With the increase in demand for different types of experiential tourism, astrotourism is expected to be a preferred tourism trend in the coming years.

Astrotourism is a form of experiential tourism in which tourists travel in search of astronomical experiences, such as stargazing, observing lunar eclipses, aurora borealis, gazing at meteor. Besides, activities such as visiting the observatories, astronomy museum, planetarium, traveling into the earth's atmosphere by spacecraft, etc are also considered experiences of astrotourism.

Based on the characteristics of these activities, astrotourism is often divided into 2 main types:

  • Terrestrial astrotourism

Terrestrial astrotourism is the most common form of astrotourism, which includes travel experiences that aim to observe astronomical phenomena from the ground in suitable geographic areas, with the minimal level of light pollution and support from technical equipment. For example, from August to April every year, many astrotourists visit countries in the Northern hemisphere such as Canada, Norway, Finland, etc. to observe the aurora borealis.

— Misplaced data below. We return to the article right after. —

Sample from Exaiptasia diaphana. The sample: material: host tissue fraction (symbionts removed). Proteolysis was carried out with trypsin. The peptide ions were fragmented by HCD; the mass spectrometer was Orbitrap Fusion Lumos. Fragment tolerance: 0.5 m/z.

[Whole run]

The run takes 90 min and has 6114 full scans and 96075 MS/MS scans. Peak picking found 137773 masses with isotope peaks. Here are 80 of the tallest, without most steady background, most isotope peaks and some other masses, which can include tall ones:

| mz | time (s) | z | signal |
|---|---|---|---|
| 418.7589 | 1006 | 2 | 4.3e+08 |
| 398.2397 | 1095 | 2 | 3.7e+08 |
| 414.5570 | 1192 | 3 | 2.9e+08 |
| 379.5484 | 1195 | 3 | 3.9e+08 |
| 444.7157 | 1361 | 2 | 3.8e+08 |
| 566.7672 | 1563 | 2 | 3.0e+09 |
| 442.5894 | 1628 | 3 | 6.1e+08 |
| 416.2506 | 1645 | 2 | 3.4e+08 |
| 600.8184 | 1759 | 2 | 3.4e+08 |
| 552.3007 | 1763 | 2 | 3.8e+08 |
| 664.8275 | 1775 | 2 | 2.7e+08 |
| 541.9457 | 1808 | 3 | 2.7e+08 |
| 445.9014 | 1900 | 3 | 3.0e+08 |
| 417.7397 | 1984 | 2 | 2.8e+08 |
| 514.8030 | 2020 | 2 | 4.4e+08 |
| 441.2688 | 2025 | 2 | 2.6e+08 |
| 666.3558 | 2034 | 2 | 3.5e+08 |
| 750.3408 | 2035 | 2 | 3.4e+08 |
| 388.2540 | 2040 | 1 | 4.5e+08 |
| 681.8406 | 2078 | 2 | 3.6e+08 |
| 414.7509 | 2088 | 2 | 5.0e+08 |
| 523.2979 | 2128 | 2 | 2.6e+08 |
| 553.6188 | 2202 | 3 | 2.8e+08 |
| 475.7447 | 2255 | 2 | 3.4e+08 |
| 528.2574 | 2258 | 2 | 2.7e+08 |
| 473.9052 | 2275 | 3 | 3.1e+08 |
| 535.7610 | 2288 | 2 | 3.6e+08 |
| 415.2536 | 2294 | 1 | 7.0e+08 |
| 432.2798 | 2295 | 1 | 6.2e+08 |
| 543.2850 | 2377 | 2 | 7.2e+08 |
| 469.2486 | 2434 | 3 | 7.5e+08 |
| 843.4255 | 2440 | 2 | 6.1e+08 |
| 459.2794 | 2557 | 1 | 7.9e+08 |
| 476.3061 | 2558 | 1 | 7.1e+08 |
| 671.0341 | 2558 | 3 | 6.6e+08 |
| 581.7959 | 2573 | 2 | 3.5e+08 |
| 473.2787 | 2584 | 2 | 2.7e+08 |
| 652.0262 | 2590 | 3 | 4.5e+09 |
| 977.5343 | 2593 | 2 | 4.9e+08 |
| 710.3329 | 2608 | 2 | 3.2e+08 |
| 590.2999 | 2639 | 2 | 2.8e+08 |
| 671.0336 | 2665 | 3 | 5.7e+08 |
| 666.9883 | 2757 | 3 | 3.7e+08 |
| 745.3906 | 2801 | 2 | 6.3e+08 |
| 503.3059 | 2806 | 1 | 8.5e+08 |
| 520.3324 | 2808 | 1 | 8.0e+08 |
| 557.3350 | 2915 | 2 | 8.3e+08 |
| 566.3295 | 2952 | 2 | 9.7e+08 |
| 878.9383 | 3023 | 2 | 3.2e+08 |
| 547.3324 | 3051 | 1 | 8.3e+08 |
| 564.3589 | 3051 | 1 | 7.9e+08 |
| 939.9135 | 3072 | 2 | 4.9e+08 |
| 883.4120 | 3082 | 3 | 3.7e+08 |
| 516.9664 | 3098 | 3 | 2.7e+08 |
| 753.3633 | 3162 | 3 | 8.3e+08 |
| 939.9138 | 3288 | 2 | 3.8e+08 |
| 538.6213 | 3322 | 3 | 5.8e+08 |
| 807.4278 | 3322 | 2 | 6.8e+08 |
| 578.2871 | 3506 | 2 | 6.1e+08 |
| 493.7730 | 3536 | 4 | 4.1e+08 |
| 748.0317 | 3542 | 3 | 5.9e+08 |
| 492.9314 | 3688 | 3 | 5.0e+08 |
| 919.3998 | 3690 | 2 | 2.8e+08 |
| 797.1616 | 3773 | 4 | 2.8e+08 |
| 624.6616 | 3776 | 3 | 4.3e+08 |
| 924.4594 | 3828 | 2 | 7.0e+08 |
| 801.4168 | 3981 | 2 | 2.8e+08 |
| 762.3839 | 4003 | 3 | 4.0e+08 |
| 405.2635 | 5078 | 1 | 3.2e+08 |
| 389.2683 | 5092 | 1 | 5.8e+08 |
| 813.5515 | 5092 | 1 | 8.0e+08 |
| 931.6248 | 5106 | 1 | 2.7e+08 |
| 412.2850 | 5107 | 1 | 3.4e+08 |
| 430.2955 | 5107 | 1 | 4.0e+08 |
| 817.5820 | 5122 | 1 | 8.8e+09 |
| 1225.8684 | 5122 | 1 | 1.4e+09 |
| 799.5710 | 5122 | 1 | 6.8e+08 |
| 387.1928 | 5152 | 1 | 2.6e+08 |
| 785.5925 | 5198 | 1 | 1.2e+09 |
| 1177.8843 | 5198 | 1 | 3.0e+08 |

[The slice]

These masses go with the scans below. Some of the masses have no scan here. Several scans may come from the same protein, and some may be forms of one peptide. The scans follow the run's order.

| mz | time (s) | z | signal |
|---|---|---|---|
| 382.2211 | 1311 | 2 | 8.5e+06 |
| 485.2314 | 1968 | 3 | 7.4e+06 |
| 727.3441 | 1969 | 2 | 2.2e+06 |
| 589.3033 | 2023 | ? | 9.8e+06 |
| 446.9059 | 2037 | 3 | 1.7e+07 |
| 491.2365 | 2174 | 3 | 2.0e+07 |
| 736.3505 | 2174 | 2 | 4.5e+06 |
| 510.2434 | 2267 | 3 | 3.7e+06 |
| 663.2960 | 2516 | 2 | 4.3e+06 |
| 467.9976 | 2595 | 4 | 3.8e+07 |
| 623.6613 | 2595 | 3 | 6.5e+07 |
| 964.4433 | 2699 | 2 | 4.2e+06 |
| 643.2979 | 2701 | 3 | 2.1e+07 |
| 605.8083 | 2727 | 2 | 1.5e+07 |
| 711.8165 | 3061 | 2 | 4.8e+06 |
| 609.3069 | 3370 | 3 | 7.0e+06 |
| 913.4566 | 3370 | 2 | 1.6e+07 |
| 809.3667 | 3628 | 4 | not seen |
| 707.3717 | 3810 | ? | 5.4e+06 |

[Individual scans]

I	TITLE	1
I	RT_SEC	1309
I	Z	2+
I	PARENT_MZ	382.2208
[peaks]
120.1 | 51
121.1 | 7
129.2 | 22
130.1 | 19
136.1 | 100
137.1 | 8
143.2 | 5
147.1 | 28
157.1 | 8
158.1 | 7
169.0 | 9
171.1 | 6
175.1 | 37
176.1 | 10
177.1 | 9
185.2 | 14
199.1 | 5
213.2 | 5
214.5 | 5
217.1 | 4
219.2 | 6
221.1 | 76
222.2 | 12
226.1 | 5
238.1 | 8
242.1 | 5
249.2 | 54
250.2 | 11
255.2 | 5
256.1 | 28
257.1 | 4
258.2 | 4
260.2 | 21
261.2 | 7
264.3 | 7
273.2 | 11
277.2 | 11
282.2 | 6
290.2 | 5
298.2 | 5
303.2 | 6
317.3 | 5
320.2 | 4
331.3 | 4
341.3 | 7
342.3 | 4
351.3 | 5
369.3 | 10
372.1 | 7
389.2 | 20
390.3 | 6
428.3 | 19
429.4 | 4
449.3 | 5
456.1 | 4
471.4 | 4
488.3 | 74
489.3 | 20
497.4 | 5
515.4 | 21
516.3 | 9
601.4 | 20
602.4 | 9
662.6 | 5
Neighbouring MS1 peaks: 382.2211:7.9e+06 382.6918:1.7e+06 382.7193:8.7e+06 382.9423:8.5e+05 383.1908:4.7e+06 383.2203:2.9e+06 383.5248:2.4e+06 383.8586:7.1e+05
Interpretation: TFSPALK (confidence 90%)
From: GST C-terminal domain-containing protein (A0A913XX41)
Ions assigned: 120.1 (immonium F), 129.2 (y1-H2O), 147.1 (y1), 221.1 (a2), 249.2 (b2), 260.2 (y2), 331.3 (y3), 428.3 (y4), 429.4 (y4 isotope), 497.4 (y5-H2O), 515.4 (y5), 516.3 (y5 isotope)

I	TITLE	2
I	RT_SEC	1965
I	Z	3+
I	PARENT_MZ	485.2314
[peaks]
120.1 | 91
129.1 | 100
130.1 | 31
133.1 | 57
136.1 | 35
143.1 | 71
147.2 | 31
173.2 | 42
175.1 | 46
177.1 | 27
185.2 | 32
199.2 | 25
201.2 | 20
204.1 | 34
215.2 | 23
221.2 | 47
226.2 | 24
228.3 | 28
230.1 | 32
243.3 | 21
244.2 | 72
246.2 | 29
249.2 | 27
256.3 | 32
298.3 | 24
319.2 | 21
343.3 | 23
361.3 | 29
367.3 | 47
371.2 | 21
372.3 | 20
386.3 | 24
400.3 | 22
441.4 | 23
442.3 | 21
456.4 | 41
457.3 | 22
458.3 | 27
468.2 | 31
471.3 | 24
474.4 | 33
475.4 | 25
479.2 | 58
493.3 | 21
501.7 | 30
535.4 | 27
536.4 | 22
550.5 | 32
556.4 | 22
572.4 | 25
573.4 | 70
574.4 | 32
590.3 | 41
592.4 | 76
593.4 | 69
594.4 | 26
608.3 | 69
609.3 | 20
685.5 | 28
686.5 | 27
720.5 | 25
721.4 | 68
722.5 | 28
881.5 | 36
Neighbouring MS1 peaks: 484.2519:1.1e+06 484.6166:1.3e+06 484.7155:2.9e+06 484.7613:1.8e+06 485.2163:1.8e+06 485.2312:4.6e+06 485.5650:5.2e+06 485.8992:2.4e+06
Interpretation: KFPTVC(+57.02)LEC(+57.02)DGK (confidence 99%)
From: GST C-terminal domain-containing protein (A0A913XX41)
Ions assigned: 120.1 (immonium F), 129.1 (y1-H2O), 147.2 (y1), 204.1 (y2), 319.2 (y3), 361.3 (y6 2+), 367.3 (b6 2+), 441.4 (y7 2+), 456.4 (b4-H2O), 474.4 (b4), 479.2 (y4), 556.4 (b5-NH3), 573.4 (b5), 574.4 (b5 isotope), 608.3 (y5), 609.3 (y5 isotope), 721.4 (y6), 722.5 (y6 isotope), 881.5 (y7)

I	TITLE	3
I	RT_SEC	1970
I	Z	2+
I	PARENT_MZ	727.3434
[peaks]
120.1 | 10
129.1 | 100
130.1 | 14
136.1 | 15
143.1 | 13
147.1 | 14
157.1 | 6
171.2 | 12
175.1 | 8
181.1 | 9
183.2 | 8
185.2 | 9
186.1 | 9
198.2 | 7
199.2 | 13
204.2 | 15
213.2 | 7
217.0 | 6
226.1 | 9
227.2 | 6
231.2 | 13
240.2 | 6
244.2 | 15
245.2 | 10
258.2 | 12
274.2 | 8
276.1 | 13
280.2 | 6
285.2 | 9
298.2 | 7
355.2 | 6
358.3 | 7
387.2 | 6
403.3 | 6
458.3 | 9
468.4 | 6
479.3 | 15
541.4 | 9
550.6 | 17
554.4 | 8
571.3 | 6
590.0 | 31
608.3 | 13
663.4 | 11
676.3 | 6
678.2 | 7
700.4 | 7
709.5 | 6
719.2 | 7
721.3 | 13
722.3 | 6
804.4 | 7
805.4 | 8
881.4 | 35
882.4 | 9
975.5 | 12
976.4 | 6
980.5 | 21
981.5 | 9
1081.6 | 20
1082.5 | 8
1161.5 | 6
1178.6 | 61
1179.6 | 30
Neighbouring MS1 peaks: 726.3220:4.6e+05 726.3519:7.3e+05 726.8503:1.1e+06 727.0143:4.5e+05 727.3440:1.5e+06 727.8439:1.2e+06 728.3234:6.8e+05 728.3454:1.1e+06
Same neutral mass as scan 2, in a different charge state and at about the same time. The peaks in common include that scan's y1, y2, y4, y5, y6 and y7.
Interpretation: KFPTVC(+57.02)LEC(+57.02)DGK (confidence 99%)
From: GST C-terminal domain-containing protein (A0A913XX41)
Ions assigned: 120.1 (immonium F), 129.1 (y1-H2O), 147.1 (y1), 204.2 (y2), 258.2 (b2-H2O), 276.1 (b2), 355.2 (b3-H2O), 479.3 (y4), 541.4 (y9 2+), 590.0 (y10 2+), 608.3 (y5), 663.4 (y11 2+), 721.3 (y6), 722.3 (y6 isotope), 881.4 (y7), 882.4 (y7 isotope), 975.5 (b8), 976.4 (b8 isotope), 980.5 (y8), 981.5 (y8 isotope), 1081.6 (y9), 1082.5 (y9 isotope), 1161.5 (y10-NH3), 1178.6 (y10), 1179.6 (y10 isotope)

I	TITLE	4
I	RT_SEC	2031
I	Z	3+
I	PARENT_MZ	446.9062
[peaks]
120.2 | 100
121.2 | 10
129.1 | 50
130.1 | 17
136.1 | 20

In addition to observing astronomical phenomena, activities related to visiting observatories and astronomy museums for the purpose of learning knowledge about the universe are also classified as terrestrial astrotourism.

  • Space tourism

Space tourism is a concept that refers to the activities of traveling into space by spacecraft. This concept has only recently become popular thanks to the development of aerospace corporations such as SpaceX, Virgin Galactic, ... Space tourism includes flights into the stratosphere of the atmosphere, the low-orbit or suborbital flights, and observation of spacecraft launches on spaceports.